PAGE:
Good Food Blog
Why big isn't always bestPosted at 1:02PM, 04 December 2008 by Andrea McGinniss - Editor, bbcgoodfood.com
'Tis the season to eat canapés, and plenty of them. We're lucky enough to get invited to the odd launch party, and though we're always very happy to meet the man/woman/team behind the latest restaurant/bar/book/computer game, I have to admit the enjoyment of the event is often relative to the quality of the canapés.
So what makes a good canapé? As a seasoned grazer I can say it's not just about good ingredient combinations and creativity. There's practical factors to take into consideration too. For all those planning on doing some Christmas entertaining, or working in PR, here are some tips to consider.
1. Size. Forget what they say. Size DOES matter and this is one instance where bigger is definitely not better. You want your canapé to be small enough to eat in one bite, not so that it'll dribble down your dress, or worse still, into the eye of the painfully polite PR person opposite you. Warning: beware the canapé bearing the whole cherry tomato - if you can't pop the whole thing into your mouth, just say no! Whole burgers and hot dogs seem to be pretty popular right now but aren't the most elegant thing to eat so are often waved away.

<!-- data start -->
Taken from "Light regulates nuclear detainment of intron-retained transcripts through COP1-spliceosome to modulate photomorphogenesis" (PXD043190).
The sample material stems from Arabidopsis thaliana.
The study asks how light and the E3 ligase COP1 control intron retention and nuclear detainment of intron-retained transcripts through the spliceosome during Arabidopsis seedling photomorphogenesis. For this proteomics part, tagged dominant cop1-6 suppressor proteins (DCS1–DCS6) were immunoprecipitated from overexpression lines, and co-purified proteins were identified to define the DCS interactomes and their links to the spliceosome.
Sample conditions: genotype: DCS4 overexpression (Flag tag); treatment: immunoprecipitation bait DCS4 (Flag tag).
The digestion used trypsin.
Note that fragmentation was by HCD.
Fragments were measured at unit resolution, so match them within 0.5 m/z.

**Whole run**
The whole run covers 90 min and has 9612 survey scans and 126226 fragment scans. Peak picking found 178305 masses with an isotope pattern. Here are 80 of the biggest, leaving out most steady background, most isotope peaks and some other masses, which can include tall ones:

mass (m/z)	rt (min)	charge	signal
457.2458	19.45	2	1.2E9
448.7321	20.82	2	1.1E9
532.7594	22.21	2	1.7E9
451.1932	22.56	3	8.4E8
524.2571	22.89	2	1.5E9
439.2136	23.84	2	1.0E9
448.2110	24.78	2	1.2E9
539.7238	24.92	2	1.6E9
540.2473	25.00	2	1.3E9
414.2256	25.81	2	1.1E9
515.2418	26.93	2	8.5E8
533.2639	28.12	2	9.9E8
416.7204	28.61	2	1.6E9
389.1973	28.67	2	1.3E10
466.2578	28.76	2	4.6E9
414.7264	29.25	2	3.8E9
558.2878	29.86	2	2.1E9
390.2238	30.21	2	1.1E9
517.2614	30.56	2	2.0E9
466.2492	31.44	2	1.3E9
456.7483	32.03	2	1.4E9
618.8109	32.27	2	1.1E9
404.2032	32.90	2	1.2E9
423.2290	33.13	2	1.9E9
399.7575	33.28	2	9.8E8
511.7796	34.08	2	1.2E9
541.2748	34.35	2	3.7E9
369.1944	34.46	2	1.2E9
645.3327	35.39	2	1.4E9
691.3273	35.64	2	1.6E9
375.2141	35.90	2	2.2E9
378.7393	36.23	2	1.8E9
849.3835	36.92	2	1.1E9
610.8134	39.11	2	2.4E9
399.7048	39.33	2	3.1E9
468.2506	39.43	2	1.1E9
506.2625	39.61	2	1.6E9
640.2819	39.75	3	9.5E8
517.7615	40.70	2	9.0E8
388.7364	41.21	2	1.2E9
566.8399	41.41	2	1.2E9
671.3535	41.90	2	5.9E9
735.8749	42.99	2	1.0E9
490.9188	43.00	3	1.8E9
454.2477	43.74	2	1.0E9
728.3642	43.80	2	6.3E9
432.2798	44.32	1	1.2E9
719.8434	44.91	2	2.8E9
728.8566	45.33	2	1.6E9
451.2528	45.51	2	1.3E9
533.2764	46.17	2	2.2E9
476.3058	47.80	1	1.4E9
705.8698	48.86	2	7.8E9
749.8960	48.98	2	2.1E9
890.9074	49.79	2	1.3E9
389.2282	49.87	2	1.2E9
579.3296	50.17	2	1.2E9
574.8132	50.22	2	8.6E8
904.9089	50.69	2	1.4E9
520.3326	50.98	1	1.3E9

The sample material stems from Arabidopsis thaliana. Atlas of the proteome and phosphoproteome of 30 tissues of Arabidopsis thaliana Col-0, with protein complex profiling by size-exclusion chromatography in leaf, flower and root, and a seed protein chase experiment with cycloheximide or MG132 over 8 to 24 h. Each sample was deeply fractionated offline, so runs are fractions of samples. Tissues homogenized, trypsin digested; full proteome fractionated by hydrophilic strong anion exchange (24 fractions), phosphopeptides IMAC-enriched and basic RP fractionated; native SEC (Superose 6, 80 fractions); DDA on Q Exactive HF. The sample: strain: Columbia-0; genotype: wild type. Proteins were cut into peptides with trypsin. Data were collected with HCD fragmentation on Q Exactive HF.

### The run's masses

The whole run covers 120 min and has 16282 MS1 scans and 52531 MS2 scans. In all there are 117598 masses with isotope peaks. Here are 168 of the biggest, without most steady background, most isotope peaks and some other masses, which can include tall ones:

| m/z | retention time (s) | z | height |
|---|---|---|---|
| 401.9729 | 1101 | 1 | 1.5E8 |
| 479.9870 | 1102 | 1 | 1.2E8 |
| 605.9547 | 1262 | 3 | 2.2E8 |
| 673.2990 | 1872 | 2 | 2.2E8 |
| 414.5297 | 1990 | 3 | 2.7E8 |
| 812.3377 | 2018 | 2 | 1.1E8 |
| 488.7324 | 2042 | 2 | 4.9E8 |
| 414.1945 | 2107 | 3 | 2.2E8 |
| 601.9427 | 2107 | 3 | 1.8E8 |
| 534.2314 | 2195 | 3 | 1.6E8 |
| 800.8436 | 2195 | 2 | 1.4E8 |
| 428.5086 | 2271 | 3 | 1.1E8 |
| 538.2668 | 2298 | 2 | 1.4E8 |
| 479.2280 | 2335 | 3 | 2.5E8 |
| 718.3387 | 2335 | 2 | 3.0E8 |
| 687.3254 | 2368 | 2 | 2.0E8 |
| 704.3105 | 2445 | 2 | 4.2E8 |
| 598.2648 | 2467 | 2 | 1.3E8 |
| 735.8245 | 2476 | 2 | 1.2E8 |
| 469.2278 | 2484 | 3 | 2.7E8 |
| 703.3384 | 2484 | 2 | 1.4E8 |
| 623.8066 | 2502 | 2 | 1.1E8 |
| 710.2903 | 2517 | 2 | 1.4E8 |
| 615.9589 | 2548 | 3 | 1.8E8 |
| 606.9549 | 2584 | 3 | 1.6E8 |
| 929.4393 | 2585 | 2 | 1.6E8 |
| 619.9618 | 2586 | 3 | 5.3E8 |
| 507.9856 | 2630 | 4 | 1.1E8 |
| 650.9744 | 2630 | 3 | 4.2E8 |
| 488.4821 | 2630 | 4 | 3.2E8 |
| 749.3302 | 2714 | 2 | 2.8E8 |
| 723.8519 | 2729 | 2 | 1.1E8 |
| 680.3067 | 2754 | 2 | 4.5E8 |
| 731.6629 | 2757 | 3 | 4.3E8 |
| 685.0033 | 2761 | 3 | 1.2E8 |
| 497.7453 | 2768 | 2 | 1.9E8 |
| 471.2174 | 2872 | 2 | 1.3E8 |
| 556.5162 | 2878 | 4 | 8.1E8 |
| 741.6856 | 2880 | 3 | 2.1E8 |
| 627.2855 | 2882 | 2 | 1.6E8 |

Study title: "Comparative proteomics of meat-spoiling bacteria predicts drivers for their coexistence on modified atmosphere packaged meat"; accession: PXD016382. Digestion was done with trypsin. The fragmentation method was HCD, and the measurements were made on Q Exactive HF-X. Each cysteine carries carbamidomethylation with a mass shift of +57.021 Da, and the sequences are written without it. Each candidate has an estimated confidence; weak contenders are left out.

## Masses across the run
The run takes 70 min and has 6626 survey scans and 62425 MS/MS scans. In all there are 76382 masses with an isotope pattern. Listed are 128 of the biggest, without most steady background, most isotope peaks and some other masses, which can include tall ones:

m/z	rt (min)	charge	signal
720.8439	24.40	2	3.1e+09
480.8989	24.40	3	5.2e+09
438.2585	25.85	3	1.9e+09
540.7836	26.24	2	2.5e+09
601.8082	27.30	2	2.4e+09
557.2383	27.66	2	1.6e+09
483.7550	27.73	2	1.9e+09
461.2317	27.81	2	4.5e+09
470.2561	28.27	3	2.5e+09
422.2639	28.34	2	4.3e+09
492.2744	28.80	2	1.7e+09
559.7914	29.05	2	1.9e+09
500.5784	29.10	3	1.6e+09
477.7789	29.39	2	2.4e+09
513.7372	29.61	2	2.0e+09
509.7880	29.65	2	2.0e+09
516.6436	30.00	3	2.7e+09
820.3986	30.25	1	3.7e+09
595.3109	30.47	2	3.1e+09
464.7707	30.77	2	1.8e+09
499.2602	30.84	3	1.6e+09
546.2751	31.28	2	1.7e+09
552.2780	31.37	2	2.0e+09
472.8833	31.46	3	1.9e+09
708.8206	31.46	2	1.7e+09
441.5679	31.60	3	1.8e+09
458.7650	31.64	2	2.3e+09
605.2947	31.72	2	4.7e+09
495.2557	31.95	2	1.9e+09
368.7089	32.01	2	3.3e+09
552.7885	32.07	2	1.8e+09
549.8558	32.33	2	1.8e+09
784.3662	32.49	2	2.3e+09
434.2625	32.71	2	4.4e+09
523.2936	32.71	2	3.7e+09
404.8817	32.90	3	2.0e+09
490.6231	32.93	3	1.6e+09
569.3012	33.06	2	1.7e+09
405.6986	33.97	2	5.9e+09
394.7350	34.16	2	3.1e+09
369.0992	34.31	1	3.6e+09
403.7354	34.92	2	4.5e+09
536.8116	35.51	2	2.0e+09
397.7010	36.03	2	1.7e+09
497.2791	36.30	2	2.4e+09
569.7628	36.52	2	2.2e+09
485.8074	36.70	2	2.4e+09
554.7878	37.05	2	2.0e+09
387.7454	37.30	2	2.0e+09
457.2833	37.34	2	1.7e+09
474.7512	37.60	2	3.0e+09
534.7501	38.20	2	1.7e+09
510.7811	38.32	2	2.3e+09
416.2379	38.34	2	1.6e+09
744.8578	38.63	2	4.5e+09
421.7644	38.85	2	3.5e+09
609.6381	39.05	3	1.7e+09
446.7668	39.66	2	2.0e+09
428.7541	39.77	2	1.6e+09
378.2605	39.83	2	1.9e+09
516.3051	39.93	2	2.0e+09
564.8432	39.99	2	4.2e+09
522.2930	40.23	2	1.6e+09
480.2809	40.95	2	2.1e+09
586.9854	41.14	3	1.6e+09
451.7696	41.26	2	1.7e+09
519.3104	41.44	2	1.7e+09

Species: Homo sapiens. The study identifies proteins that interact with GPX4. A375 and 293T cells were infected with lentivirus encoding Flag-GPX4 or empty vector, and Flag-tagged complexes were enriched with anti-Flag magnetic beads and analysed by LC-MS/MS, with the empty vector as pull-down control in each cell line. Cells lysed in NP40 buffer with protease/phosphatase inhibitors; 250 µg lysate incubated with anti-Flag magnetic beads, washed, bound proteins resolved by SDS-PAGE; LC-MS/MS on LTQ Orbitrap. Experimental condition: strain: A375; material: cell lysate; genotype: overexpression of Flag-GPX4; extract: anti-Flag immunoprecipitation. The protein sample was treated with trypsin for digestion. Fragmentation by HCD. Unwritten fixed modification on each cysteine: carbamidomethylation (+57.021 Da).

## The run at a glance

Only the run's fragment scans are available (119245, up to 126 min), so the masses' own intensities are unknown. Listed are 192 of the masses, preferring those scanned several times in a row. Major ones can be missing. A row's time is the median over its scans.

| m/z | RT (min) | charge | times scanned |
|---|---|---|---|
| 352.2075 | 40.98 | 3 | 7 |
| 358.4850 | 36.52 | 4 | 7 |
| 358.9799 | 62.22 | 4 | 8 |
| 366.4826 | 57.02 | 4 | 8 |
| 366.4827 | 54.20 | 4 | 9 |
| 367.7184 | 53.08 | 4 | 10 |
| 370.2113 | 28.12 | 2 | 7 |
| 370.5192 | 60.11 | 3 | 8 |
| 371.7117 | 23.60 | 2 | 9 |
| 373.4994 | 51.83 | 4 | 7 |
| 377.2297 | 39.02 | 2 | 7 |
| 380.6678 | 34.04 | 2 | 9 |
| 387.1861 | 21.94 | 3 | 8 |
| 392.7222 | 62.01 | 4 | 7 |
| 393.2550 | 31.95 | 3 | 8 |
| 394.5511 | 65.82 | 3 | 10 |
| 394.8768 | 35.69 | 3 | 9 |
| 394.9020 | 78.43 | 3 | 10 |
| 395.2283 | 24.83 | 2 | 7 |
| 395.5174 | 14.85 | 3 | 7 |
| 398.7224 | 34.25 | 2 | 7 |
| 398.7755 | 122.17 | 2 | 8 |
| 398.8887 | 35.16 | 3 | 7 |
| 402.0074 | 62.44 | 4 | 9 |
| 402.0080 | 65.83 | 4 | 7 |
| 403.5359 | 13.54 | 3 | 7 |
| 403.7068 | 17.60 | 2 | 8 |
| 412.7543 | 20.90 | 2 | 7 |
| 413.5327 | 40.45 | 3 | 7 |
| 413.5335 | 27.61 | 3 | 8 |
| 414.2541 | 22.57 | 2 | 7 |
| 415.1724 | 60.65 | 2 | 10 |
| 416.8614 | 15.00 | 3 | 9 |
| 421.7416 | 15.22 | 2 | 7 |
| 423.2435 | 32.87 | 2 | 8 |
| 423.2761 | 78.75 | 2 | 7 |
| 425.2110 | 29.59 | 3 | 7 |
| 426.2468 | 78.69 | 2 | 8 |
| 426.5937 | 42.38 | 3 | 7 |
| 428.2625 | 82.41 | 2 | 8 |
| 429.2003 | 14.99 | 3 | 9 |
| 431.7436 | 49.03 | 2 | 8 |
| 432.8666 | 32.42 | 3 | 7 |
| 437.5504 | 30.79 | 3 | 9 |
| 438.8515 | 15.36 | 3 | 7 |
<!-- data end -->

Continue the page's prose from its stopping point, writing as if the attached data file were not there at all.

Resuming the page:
2. The octopus complex. Unfortunately most of us were only born with two hands. One for holding the flute of fizz, one for picking up the canapés with. If there's no table to teeter your drink on it's virtually impossible to hold that cute but cumbersome mini box of fish and chips. And where do you put your used toothpicks, porcelain spoons, and skewers? Check the closest plants pots, you might be surprised. Lesson learnt: the less packaging the better.
Forget what they say. Size DOES matter and this is one instance where bigger is definitely not better.
3. Feeling saucy. Do we really want to dip our sausage/scotch egg/spring roll into someone else's sauce pot? Despite what mum taught us double dipping still goes on out there. And there's always a few relics from the last person's dunk still floating around in there. Note: The less interaction with the dish the better.
4. Quantity. Make many! If they're not planted right next to the kitchen, chances are the less pushy guests won't get their hands on the good stuff. Anything seafood related usually gets scoffed very quickly. The answer is: make more of them, or else circulate the trays from a different direction. Unless it's me standing next to the kitchen of course!
What's your favourite canapé? And which do you try to avoid?